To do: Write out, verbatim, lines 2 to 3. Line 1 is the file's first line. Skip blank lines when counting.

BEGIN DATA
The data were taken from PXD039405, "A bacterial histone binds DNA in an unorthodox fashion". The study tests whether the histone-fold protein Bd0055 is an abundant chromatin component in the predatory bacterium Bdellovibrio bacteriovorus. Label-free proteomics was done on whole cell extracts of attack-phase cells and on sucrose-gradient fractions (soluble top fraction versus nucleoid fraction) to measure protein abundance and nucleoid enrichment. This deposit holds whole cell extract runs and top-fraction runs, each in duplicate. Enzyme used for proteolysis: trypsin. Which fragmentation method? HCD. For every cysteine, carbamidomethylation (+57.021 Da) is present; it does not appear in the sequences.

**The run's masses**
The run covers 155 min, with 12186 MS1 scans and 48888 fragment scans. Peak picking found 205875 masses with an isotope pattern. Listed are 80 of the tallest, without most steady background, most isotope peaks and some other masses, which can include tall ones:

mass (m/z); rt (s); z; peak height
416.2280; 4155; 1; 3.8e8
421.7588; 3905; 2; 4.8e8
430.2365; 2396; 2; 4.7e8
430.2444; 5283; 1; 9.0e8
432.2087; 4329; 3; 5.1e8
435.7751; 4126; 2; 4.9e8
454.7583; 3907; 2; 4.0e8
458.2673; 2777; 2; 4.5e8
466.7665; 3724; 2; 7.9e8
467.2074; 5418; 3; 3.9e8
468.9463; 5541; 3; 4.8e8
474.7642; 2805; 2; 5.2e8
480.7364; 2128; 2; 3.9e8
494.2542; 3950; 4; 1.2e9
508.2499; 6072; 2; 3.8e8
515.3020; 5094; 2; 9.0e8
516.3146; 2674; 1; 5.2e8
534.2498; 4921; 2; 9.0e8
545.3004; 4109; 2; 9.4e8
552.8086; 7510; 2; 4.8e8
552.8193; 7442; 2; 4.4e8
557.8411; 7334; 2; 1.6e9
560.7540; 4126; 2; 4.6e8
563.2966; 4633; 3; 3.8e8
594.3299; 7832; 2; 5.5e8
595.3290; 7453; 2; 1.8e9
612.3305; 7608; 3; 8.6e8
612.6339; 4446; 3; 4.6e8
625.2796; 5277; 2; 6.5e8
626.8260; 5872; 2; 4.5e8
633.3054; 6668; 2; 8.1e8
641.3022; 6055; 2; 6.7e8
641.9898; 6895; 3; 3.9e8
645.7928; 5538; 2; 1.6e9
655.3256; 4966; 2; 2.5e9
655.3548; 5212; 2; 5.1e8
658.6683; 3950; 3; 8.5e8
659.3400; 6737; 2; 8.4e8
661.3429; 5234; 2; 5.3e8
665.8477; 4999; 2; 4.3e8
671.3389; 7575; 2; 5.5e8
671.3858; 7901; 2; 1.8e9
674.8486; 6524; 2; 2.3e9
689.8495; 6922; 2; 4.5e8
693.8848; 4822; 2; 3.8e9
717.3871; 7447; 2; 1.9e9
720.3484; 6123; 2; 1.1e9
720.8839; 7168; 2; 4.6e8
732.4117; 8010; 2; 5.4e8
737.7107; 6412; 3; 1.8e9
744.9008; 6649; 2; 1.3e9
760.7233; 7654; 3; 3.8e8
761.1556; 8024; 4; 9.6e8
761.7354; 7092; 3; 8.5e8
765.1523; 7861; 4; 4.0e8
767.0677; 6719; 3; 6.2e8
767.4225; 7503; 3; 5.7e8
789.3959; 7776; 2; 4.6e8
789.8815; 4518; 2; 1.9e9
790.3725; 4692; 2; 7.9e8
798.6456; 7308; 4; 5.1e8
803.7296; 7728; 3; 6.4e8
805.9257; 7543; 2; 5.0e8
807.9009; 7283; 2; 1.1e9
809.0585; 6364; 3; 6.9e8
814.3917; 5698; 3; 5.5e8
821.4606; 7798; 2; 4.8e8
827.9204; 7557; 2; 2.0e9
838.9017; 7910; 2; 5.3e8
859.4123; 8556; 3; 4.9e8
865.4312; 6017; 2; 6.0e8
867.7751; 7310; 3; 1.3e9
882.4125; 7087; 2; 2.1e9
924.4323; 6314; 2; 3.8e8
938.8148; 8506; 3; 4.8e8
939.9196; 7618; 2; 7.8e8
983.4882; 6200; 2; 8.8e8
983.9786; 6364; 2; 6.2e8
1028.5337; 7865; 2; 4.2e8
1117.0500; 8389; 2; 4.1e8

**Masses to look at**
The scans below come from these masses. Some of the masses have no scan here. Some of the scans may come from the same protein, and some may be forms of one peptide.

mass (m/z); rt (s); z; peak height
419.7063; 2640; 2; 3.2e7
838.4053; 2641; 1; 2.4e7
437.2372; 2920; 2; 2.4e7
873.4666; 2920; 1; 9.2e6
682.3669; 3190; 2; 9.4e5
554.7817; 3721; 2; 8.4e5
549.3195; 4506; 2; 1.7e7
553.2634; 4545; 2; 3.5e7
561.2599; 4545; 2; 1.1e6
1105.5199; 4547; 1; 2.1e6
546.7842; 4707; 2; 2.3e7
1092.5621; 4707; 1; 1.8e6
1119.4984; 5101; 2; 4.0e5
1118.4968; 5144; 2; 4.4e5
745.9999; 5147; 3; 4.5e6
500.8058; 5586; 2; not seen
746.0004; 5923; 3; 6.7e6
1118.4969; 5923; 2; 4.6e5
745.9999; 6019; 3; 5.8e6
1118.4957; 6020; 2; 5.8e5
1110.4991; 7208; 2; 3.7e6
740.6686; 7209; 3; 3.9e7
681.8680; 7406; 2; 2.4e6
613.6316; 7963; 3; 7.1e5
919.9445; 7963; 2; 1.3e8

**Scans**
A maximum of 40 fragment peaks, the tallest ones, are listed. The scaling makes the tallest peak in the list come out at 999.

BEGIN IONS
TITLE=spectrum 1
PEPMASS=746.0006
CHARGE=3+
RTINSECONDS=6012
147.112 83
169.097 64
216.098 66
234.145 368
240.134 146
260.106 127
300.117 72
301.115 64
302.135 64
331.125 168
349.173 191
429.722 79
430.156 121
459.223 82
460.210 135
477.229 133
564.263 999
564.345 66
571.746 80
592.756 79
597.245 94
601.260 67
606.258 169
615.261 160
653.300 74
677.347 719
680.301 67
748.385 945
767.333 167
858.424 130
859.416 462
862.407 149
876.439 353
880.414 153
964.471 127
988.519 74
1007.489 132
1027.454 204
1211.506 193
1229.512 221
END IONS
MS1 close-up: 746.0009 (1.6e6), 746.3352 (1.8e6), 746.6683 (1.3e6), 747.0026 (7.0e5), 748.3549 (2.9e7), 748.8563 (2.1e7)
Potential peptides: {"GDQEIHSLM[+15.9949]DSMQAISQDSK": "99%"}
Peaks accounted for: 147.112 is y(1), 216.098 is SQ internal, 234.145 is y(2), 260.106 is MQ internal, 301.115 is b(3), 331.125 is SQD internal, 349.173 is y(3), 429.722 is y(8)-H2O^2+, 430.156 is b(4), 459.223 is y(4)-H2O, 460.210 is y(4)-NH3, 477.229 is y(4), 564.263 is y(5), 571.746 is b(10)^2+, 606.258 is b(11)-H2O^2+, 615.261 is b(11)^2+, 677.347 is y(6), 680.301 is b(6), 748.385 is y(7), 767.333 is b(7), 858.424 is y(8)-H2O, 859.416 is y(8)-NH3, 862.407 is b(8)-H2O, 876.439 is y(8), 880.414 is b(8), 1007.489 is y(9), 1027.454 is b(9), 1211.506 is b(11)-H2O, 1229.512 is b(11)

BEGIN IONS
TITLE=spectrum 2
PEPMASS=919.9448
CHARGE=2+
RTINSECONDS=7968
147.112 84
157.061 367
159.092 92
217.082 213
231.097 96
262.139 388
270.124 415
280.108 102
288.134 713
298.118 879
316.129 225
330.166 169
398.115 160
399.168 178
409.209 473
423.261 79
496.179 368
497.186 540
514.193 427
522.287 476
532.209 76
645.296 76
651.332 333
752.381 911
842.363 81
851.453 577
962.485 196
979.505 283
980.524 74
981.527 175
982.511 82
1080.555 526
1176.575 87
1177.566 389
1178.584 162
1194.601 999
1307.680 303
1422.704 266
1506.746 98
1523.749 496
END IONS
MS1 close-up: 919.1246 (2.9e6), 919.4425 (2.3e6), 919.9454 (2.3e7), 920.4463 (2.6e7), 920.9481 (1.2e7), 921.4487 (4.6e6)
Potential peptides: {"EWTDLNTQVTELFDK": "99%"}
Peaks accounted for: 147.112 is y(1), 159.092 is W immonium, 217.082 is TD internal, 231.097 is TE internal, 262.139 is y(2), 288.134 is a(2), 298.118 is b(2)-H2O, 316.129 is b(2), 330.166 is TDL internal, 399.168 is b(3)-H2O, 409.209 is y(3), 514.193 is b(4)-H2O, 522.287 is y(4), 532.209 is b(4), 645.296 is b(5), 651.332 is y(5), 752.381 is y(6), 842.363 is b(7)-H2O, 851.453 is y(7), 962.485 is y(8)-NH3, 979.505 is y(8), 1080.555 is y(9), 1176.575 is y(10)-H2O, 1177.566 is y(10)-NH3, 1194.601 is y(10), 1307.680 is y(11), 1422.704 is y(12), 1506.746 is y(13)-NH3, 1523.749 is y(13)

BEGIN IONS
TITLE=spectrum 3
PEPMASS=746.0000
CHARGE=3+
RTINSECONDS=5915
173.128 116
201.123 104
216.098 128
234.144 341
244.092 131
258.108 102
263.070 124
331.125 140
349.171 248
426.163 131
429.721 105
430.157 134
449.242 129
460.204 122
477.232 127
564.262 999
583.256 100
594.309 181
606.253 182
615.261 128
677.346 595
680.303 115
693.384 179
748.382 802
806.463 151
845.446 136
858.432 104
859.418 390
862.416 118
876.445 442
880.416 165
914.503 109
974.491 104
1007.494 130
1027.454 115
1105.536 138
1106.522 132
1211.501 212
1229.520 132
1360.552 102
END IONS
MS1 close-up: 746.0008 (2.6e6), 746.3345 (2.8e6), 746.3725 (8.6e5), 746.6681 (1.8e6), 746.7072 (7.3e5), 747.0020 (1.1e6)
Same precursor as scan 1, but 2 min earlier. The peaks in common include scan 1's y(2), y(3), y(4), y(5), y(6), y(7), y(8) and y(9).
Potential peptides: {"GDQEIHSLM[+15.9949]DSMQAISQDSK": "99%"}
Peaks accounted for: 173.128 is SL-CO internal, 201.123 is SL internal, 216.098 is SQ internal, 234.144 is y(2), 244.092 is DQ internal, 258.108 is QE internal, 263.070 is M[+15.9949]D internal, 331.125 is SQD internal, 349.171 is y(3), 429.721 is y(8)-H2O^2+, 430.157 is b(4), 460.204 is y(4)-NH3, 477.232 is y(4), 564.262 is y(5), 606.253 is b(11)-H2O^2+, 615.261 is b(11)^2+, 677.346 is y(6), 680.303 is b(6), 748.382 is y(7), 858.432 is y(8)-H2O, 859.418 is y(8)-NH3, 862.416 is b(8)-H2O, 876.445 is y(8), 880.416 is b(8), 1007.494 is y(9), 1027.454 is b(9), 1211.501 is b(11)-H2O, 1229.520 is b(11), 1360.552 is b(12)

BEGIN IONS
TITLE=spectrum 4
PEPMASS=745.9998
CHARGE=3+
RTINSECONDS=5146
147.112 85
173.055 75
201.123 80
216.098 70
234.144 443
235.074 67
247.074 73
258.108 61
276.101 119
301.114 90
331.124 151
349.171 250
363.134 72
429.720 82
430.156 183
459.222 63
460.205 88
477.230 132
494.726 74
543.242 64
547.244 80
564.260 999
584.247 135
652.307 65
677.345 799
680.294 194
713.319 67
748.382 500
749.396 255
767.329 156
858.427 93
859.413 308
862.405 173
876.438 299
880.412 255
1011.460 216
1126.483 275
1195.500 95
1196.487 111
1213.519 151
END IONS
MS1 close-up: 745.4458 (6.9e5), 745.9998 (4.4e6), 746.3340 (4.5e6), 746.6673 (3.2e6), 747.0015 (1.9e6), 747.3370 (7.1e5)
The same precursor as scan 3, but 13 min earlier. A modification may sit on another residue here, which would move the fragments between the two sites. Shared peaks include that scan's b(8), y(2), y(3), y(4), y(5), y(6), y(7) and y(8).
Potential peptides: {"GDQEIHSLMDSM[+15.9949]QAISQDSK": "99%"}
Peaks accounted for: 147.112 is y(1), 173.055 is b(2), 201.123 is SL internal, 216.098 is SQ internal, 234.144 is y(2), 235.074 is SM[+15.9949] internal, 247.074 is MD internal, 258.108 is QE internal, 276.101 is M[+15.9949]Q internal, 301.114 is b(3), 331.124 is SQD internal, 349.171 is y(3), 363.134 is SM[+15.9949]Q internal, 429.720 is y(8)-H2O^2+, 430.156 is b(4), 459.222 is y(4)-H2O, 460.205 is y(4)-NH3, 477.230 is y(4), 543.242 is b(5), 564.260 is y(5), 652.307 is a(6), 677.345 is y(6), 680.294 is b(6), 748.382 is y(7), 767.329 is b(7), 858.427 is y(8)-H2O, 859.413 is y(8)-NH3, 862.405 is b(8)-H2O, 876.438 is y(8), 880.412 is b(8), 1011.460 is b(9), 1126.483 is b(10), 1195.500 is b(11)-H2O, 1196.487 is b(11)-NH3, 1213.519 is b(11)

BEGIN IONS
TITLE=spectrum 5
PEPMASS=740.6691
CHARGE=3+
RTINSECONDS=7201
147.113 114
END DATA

**The run's masses**
The run covers 155 min, with 12186 MS1 scans and 48888 fragment scans. Peak picking found 205875 masses with an isotope pattern. Listed are 80 of the tallest, without most steady background, most isotope peaks and some other masses, which can include tall ones: